Levison Gombachika has travelled a long way from home. He comes from Chirimba, a township of Blantyre in Malawi. I meet him in Pretoria, South Africa, where he works as a manager in a guesthouse. He knows Baobabs and their fruit very well, since many of them grow in the region where he comes from – particularly around Lake Malawi and the Shire River area.
When he was visiting Malawi the last time he went to a local market. There he saw people who had produced juice from Baobab powder and sold it. He tasted the juice and found it quite tasty. He inquired about the recipe but the women on the market did not want to reveal their secret of how to make the Baobab fruit juice.
He remembers an easy recipe he particularly liked as a child because it tasted like a very good dessert to him. Levison took Baobab powder, mixed it with milk and added a little bit of sugar. The interesting flavour is a mixture of light sour and sweet because Baobab tends to taste like citrus fruit.
A very smart way in terms of reducing work load and to make a cool drink is to take the fruit powder including seeds directly from the fruit and dissolve it in milk. The seeds float in the milk and can be taken out easily. The beverage has the consistency of yogurt and tastes slightly sour.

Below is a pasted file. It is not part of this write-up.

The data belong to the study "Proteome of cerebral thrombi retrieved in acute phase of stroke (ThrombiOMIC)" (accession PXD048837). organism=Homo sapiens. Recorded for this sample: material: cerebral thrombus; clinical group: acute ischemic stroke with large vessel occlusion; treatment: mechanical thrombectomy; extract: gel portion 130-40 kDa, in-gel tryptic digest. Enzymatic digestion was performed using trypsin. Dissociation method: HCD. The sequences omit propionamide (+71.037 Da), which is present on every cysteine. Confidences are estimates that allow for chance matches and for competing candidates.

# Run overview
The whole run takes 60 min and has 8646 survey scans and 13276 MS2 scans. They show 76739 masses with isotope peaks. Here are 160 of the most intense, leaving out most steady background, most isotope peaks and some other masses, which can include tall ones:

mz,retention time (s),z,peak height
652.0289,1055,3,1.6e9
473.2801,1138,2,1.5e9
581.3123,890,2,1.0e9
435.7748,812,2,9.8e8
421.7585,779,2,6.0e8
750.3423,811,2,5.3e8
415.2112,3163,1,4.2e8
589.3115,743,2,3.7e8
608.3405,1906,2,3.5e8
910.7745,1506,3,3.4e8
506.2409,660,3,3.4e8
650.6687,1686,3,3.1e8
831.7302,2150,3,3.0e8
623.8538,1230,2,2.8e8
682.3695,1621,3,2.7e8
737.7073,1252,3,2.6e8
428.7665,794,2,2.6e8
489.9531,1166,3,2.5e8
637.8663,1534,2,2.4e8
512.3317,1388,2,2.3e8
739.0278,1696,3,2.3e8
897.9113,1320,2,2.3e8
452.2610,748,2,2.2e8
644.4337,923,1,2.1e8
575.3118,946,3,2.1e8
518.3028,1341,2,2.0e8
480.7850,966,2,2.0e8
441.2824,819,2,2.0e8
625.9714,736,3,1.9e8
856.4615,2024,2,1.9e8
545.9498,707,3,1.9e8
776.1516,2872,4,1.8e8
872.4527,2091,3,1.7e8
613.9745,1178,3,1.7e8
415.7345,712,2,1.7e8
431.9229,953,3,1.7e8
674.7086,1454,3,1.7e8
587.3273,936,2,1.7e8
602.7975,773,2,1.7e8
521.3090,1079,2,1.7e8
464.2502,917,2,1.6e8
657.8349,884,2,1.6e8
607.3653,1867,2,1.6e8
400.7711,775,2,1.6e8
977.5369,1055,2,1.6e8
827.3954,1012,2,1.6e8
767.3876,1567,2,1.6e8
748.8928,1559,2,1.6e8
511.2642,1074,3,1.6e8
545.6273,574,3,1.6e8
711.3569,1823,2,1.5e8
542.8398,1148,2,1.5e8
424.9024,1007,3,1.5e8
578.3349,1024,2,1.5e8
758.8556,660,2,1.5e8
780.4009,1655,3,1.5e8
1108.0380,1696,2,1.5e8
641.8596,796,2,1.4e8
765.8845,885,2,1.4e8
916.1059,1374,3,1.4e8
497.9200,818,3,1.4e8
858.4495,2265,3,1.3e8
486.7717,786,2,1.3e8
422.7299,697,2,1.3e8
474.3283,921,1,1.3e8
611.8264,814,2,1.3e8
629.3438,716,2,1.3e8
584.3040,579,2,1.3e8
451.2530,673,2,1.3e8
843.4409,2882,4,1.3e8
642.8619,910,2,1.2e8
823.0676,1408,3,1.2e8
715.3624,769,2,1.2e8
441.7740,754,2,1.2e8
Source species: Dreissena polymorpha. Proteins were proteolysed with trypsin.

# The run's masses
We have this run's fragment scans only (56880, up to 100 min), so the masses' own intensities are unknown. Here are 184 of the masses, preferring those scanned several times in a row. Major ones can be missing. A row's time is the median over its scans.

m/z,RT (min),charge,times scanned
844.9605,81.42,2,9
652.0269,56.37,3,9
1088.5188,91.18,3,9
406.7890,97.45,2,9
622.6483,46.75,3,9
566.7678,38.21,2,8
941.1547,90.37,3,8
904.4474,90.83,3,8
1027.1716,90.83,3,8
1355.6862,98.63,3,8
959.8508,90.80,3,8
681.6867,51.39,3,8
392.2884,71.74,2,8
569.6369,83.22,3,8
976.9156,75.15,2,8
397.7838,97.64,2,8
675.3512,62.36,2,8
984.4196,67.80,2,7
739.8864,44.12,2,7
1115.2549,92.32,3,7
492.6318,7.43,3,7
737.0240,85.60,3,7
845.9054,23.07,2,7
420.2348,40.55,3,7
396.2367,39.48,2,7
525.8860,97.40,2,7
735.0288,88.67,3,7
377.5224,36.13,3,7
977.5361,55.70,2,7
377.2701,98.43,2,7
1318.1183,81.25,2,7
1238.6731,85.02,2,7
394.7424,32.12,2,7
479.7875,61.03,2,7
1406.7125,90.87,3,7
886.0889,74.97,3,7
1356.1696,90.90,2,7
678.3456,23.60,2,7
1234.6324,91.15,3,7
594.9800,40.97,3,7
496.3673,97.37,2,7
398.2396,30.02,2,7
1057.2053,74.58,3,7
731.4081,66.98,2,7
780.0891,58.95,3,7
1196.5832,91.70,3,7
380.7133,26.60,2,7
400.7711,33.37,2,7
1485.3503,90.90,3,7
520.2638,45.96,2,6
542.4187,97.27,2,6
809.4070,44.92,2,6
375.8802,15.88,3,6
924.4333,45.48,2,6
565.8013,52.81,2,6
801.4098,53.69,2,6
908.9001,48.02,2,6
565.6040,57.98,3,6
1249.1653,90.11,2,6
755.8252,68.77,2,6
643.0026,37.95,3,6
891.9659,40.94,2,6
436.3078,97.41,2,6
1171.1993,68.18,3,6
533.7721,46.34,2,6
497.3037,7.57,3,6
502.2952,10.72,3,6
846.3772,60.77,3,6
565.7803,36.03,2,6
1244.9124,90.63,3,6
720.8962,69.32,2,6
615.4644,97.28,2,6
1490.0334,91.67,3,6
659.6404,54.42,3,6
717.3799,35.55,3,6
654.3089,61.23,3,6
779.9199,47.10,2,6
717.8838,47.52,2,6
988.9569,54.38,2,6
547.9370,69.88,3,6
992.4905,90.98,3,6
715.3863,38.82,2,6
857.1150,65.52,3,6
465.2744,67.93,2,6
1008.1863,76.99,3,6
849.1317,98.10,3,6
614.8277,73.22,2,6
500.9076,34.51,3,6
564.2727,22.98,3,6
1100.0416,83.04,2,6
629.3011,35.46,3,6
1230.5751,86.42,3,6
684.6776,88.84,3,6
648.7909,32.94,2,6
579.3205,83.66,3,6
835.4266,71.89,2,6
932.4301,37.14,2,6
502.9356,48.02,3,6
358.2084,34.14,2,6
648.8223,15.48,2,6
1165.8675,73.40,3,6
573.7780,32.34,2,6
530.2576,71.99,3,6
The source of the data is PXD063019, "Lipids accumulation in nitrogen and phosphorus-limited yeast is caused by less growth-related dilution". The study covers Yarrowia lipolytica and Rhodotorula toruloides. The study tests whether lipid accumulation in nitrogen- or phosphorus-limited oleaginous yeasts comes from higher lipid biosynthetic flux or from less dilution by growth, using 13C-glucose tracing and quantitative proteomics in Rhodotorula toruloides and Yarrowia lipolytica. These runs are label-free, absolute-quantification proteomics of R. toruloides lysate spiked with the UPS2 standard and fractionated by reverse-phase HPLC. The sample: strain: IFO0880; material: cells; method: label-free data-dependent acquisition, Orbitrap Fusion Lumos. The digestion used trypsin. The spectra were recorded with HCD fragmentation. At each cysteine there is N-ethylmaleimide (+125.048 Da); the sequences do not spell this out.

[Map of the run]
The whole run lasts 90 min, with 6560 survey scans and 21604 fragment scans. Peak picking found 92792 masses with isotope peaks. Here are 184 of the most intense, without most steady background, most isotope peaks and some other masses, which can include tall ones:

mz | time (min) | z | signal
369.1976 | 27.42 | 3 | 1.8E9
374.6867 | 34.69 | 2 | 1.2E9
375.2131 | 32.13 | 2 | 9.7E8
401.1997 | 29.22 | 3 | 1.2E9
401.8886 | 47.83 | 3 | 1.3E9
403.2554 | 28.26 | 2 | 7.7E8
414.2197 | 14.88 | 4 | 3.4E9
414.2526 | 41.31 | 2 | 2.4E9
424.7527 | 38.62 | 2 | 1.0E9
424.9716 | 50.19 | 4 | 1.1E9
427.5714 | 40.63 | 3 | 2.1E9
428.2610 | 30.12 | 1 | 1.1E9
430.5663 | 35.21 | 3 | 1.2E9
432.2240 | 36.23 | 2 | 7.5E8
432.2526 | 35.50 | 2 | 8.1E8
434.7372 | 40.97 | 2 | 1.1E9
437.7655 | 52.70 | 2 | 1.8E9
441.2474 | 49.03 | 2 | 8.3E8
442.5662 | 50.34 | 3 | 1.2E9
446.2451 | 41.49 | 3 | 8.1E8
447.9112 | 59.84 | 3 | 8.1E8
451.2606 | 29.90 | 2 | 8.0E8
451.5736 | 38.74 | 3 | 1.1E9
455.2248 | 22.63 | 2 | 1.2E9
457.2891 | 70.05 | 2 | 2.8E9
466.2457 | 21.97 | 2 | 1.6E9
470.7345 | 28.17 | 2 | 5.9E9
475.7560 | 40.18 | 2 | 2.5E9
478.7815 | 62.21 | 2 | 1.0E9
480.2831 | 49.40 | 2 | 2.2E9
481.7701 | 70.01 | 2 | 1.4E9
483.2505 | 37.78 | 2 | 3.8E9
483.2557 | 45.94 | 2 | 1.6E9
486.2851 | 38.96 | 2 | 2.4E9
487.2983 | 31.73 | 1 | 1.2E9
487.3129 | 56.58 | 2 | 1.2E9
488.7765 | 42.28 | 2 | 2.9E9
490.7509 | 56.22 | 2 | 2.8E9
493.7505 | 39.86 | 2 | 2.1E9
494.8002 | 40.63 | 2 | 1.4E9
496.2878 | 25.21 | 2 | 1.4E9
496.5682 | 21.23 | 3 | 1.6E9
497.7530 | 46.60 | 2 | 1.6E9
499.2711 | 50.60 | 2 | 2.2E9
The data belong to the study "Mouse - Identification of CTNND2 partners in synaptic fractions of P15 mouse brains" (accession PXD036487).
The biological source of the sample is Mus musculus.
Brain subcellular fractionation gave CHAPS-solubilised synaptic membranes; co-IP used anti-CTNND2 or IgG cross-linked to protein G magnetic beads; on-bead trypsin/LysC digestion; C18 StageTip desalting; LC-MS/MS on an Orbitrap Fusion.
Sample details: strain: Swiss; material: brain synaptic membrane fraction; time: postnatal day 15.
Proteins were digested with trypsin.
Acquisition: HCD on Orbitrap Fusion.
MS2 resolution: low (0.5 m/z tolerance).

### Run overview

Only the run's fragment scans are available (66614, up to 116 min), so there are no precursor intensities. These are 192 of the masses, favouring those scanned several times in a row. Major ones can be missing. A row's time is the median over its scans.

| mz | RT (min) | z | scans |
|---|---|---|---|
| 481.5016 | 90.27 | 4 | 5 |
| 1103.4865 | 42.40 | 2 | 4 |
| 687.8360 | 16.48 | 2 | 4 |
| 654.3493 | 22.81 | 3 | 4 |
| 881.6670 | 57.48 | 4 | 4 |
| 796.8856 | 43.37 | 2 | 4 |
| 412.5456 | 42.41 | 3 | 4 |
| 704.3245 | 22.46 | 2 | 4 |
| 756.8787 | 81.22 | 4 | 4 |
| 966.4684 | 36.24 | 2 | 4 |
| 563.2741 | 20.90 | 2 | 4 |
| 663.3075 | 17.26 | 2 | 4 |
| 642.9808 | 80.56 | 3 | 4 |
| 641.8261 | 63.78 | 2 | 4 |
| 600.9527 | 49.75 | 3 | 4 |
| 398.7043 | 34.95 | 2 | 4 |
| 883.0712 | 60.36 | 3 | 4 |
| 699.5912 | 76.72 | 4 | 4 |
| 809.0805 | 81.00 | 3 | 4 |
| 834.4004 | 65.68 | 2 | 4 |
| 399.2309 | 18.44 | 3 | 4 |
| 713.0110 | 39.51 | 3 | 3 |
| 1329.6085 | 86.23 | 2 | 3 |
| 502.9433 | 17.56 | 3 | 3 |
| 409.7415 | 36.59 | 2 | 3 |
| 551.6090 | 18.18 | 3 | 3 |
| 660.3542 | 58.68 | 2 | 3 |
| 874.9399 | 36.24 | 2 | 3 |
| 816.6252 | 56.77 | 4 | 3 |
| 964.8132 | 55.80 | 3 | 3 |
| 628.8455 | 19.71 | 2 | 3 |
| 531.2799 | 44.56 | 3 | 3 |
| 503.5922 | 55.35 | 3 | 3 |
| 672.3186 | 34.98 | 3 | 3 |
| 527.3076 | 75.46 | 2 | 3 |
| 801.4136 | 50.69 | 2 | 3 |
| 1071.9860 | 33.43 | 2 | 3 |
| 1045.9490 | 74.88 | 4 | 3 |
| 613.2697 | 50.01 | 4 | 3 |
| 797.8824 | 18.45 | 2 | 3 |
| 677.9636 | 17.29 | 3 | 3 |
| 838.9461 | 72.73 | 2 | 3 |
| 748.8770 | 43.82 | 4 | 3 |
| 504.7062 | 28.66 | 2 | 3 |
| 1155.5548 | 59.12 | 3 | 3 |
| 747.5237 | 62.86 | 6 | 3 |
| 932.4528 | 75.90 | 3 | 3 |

A delicious breakfast porridge can be prepared with Baobab fruit powder as well. Take the porridge flakes and soak them in dissolved Baobab powder (either in milk or water), add some sugar and boil it.
But he remembers other uses of Baobab as well. Mats or ropes were made out of Baobab bark. The mats were used for sleeping. The ropes are very strong and well known for their tensile strength. Levison adds that Baobabs form a new layer of bark after it was removed.
The generation of his grandfather used parts of Baobab to treat diseases. In the morning a piece of bark was taken and soaked in water. In the afternoon the patient could be treated with it.
He finds it very interesting to hear that interest and attention for Baobab fruit and oil on the international market is growing because of their healthy contents and that both are even exported from Malawi. He saw a documentary on television about Marula the other day and how oil from the seeds is produced. He was reminded that plenty of Marula trees grow around Chirima, too.
The fruit are collected and eaten by children. Commercial use does not take place yet he says. The situation of Baobab fruit seems very similar. He sees a great potential for trade with both fruit for himself and others.